Titanic the Musical (2006)

Titantic the Musical (2006) Poster

Production Details

Synopsis

TITANIC begins – Prologue as Thomas Andrews, the architect of the great ship, pores over the blueprints of his design – In Every Age. The curtain then rises to reveal the Ocean Dock in Southampton, England, where people are gathering to wonder at and to board the ship on sailing day: first a stoker – How Did They Build Titanic?, then additional crewmen – There She Is, officers and stevedores – Loading Inventory, the owner, the architect and the captain – The Largest Moving Object, the Third and Second Class passengers – I Must Get On That Ship, and finally the First Class passengers – The 1st Class Roster. Now fully boarded, the ship pulls out as the company sings a prayerful farewell –Godspeed Titanic.

One by one, the dreams and aspirations of key characters are presented: Barrett, the stoker who wanted to get away from the coal mines – Barrett’s Song; Murdoch, the ship’s officer contemplating the responsibility of command – To Be a Captain; Kate McGowan and the Third Class passengers who yearn for a better life in America – Lady’s Maid; Chief Steward Etches and the millionaires he serves who exult in the wonders of their world – What a Remarkable Age This Is!

Barrett finds his way to the Telegraph Room where he dictates a proposal of marriage to his sweetheart back home – The Proposal in a telegram transmitted by Harold Bride, a young telegraph operator smitten with the possibilities of the new radio technology – The Night Was Alive.

The next day, April 14, after Sunday morning church service, the First Class attends the shipboard band’s spirited out-of-doors dance-concert – Hymn/Doing the Latest Rag, an exclusive event crashed by Second Class passenger Alice Beane, a hardware store owner’s wife who wants more out of life – I Have Danced. That evening, as Fleet the lookout scans the horizon – No Moon and bandsman Hartley regales the First Class Smoking Room with a new song – Autumn, the ship sails inexorably towards her collision, which ends Act One.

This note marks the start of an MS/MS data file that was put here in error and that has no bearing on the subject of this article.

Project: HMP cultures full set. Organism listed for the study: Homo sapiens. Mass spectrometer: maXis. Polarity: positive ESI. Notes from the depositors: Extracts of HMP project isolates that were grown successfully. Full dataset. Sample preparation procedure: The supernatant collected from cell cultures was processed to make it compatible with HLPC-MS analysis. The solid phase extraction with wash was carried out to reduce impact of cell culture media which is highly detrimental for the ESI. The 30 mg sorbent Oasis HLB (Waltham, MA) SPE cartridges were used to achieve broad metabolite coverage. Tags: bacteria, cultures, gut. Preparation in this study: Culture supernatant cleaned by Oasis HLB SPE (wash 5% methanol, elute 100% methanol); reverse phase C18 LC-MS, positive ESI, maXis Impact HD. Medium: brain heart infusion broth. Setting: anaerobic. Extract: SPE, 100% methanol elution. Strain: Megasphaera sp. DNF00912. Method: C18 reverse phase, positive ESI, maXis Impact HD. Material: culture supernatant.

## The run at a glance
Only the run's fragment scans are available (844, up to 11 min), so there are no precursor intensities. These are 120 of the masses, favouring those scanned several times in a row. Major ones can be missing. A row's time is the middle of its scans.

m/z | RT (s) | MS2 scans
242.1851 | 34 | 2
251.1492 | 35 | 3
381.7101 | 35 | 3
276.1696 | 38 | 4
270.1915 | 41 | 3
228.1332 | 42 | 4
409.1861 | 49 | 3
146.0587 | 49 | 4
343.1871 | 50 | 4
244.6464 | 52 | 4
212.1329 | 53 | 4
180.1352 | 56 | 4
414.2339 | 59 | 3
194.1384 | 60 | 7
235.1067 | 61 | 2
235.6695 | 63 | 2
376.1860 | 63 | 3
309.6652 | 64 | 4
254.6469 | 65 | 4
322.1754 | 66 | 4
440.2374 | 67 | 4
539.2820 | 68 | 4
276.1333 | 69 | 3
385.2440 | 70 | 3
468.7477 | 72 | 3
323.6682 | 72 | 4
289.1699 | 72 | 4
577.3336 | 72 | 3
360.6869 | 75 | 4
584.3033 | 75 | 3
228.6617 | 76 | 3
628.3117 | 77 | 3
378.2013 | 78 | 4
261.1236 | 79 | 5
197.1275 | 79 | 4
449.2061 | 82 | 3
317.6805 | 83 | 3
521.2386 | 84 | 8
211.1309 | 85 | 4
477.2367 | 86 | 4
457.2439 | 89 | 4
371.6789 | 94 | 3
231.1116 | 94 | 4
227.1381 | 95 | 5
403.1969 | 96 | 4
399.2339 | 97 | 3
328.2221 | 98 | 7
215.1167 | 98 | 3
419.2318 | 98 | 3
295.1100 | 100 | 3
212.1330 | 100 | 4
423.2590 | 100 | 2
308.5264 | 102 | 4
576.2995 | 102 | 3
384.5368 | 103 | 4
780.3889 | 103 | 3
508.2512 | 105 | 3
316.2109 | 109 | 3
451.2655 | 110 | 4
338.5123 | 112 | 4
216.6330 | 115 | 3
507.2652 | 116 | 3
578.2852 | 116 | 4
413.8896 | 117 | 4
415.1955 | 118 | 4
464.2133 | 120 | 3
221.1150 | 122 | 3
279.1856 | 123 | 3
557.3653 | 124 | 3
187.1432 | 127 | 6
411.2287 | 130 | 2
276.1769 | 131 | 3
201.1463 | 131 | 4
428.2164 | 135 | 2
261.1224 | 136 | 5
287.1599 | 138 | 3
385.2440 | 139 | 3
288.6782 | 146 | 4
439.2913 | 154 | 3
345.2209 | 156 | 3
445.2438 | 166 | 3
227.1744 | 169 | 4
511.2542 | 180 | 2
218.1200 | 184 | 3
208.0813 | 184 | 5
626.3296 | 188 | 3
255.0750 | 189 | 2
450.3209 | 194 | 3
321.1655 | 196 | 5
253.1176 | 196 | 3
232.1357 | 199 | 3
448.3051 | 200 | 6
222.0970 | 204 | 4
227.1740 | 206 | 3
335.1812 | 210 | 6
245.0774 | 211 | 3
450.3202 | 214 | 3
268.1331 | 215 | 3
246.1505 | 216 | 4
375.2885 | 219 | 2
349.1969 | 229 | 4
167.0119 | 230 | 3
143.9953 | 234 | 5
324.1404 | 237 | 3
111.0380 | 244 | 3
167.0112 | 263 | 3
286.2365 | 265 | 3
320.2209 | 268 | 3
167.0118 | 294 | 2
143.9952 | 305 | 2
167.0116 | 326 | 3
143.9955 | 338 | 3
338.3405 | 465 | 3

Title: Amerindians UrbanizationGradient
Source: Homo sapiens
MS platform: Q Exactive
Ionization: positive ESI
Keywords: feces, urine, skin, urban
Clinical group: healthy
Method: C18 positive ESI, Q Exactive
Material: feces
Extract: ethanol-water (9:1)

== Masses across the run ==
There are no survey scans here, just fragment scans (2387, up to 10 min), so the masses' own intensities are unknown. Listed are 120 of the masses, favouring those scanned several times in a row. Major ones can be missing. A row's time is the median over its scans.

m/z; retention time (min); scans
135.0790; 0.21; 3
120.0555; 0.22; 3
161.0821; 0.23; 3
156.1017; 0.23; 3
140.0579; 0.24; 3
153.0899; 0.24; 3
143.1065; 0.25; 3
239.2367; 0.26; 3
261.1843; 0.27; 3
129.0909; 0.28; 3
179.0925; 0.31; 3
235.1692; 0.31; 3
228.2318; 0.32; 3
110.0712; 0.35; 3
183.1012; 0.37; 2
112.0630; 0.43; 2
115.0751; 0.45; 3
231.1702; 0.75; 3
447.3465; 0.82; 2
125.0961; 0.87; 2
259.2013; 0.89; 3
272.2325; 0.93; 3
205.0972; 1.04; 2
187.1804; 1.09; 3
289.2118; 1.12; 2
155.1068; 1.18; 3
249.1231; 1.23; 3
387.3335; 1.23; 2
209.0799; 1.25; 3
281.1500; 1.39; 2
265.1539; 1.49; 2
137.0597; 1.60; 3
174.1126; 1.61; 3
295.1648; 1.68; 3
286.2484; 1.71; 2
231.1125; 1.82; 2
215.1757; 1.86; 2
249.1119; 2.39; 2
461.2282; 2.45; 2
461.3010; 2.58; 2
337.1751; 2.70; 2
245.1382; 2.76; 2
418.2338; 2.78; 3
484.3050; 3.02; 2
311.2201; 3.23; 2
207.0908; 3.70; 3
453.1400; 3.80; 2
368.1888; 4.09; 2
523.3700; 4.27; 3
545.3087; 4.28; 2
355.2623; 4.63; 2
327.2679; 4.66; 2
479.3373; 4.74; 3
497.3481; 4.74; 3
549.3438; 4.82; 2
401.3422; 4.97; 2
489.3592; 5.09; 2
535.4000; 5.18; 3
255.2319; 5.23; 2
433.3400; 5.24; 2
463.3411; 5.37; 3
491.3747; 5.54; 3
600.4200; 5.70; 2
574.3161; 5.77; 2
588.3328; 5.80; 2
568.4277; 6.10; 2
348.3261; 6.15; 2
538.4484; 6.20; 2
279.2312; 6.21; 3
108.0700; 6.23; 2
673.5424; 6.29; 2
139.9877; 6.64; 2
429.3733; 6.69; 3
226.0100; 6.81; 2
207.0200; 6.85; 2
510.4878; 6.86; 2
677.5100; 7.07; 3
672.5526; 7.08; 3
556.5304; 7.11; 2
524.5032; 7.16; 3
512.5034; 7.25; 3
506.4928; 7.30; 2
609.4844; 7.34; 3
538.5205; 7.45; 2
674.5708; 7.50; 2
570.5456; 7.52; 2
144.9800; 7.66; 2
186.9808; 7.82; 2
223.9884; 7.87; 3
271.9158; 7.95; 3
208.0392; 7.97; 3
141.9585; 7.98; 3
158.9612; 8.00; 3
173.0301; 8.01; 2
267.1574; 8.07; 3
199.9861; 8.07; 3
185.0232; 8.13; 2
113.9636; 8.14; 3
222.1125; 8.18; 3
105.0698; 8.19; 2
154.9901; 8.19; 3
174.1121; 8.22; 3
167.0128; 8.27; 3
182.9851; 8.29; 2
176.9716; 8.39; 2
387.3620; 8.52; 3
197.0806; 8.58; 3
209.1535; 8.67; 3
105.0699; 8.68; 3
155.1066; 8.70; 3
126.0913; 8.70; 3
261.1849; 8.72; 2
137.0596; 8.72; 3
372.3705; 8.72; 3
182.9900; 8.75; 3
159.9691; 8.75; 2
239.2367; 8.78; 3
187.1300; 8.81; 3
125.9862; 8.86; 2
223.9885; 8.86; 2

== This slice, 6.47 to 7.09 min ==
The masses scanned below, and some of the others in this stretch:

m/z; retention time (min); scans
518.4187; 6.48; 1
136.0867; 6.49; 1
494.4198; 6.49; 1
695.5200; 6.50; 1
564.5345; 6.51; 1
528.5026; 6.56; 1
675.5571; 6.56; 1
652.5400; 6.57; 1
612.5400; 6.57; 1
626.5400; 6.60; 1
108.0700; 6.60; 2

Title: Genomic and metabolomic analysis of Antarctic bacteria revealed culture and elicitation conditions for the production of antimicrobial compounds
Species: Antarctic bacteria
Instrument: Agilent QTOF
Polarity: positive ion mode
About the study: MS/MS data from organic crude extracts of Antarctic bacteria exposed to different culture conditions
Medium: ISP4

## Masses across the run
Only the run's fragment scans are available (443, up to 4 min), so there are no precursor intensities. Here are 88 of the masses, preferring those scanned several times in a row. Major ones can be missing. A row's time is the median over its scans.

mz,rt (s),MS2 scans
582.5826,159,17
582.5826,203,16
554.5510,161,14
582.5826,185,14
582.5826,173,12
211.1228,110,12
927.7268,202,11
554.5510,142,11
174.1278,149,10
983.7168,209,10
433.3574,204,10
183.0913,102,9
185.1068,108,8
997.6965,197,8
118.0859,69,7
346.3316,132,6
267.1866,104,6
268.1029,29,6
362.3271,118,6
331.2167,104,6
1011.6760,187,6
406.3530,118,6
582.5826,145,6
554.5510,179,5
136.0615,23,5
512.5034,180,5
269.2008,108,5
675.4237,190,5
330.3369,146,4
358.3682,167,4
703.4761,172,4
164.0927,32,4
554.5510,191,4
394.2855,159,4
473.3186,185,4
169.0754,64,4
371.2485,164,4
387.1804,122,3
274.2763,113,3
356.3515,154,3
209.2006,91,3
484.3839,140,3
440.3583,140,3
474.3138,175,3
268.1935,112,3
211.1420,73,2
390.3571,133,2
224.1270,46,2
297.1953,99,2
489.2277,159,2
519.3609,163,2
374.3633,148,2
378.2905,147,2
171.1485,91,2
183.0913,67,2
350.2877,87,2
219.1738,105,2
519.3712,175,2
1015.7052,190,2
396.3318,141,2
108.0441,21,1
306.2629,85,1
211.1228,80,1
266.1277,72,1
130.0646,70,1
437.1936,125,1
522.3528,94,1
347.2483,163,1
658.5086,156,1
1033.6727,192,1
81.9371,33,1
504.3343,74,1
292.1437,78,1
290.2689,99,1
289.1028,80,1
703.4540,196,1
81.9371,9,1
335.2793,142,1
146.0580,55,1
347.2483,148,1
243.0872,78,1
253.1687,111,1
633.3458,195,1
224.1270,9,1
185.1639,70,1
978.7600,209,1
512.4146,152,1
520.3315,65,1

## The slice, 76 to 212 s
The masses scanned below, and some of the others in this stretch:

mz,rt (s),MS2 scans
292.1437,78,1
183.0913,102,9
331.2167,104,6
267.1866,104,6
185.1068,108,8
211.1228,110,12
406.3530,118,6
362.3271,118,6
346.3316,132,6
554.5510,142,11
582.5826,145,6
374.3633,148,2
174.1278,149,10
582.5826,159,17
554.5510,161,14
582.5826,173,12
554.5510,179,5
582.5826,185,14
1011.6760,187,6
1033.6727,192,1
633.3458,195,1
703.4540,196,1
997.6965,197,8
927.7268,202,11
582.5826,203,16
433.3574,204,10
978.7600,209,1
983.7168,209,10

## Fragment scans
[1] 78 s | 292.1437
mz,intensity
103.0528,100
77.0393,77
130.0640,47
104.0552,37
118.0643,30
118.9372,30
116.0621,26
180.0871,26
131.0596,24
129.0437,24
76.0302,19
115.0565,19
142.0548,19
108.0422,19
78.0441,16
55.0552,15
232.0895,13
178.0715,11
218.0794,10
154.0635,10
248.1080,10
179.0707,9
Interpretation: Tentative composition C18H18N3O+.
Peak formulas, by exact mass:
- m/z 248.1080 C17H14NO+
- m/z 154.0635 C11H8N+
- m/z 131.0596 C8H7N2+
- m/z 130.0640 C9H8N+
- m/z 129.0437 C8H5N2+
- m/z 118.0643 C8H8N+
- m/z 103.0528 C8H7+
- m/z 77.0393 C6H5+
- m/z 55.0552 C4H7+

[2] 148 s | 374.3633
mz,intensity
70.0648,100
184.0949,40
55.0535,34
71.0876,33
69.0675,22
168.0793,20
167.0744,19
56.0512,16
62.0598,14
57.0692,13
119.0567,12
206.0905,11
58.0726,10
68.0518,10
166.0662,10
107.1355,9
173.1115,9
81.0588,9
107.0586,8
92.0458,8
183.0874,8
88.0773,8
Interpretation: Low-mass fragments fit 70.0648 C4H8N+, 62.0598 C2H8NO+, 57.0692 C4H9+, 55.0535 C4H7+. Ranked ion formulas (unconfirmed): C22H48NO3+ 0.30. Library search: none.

Act Two opens as the suddenly awakened First and Second Class passengers are assembled in the Grand Salon – Dressed In Your Pyjamas In The Grand Salon for life-belt instruction by Chief Steward Etches, before being sent up to the Boat Deck to board the lifeboats. In the Telegraph Room, Captain Smith, Mr. Andrews and Mr. Ismay, the owner, argue over who is responsible for the disaster – The Blame while Mr. Bride tirelessly sends out the S.O.S. Up on the Boat Deck, the male passengers are separated from their families – To the Lifeboats, and all express hopes of being reunited – We’ll Meet Tomorrow as the final boat is lowered. Isidor Straus (the owner of Macy’s) and his wife Ida remain behind together, as she refuses to leave his side after 40 years of marriage – Still and Mr. Etches utters a prayer – To Be a Captain (reprise). In the abandoned Smoking Room, Thomas Andrews desperately redesigns his ship to correct its fatal flaws until the futility of his actions leads him to predict, in horrifying detail, the end of TITANIC just as she begins her now-inevitable descent – Mr. Andrews’ Vision.

In an Epilogue, the survivors picked up by the CARPATHIA numbly retell what had once been Mr. Andrews’ dream – In Every Age (reprise). The living are joined by their lost loved-ones in a tableau recapturing the optimistic spirit of the Ocean Dock on sailing day – Finale.

Cast

Principals
  • E.J. Smith: Captain – Olly Burton
  • William Murdoch: First Officer – Alan Ball
  • Charles Lightoller: Second Officer – Jonathan Taylor
  • Herbert J. Pitman: Third Officer – Graeme Walton
  • Frederick Barrett: Stoker – David O’Donnell
  • Harold Bride: Wireless Operator – Sam Lupton
  • Henry Etches: Senior First Class Steward – Laurence Scott
  • Frederick Fleet: Lookout – Ben Prudhoe
  • Robert Hitchens: Quartermaster – Tony Harries
  • Bellboy – Christopher Smith
Passengers Aboard RMS Titanic
First Class
  • J Bruce Ismay – Clark Adamson
  • Thomas Andrews – Anthony Smith
  • Isidor Straus – Clive Constance
  • Ida Straus – Audrey Robson
  • John Jacob Astor – Ian Wells
  • Madeleine Astor – Anouska Drion
  • Benjamin Guggenheim – Peter Clapham
  • Mme Aubert – Gillian Lavin
  • John B Thayer – Rob Gair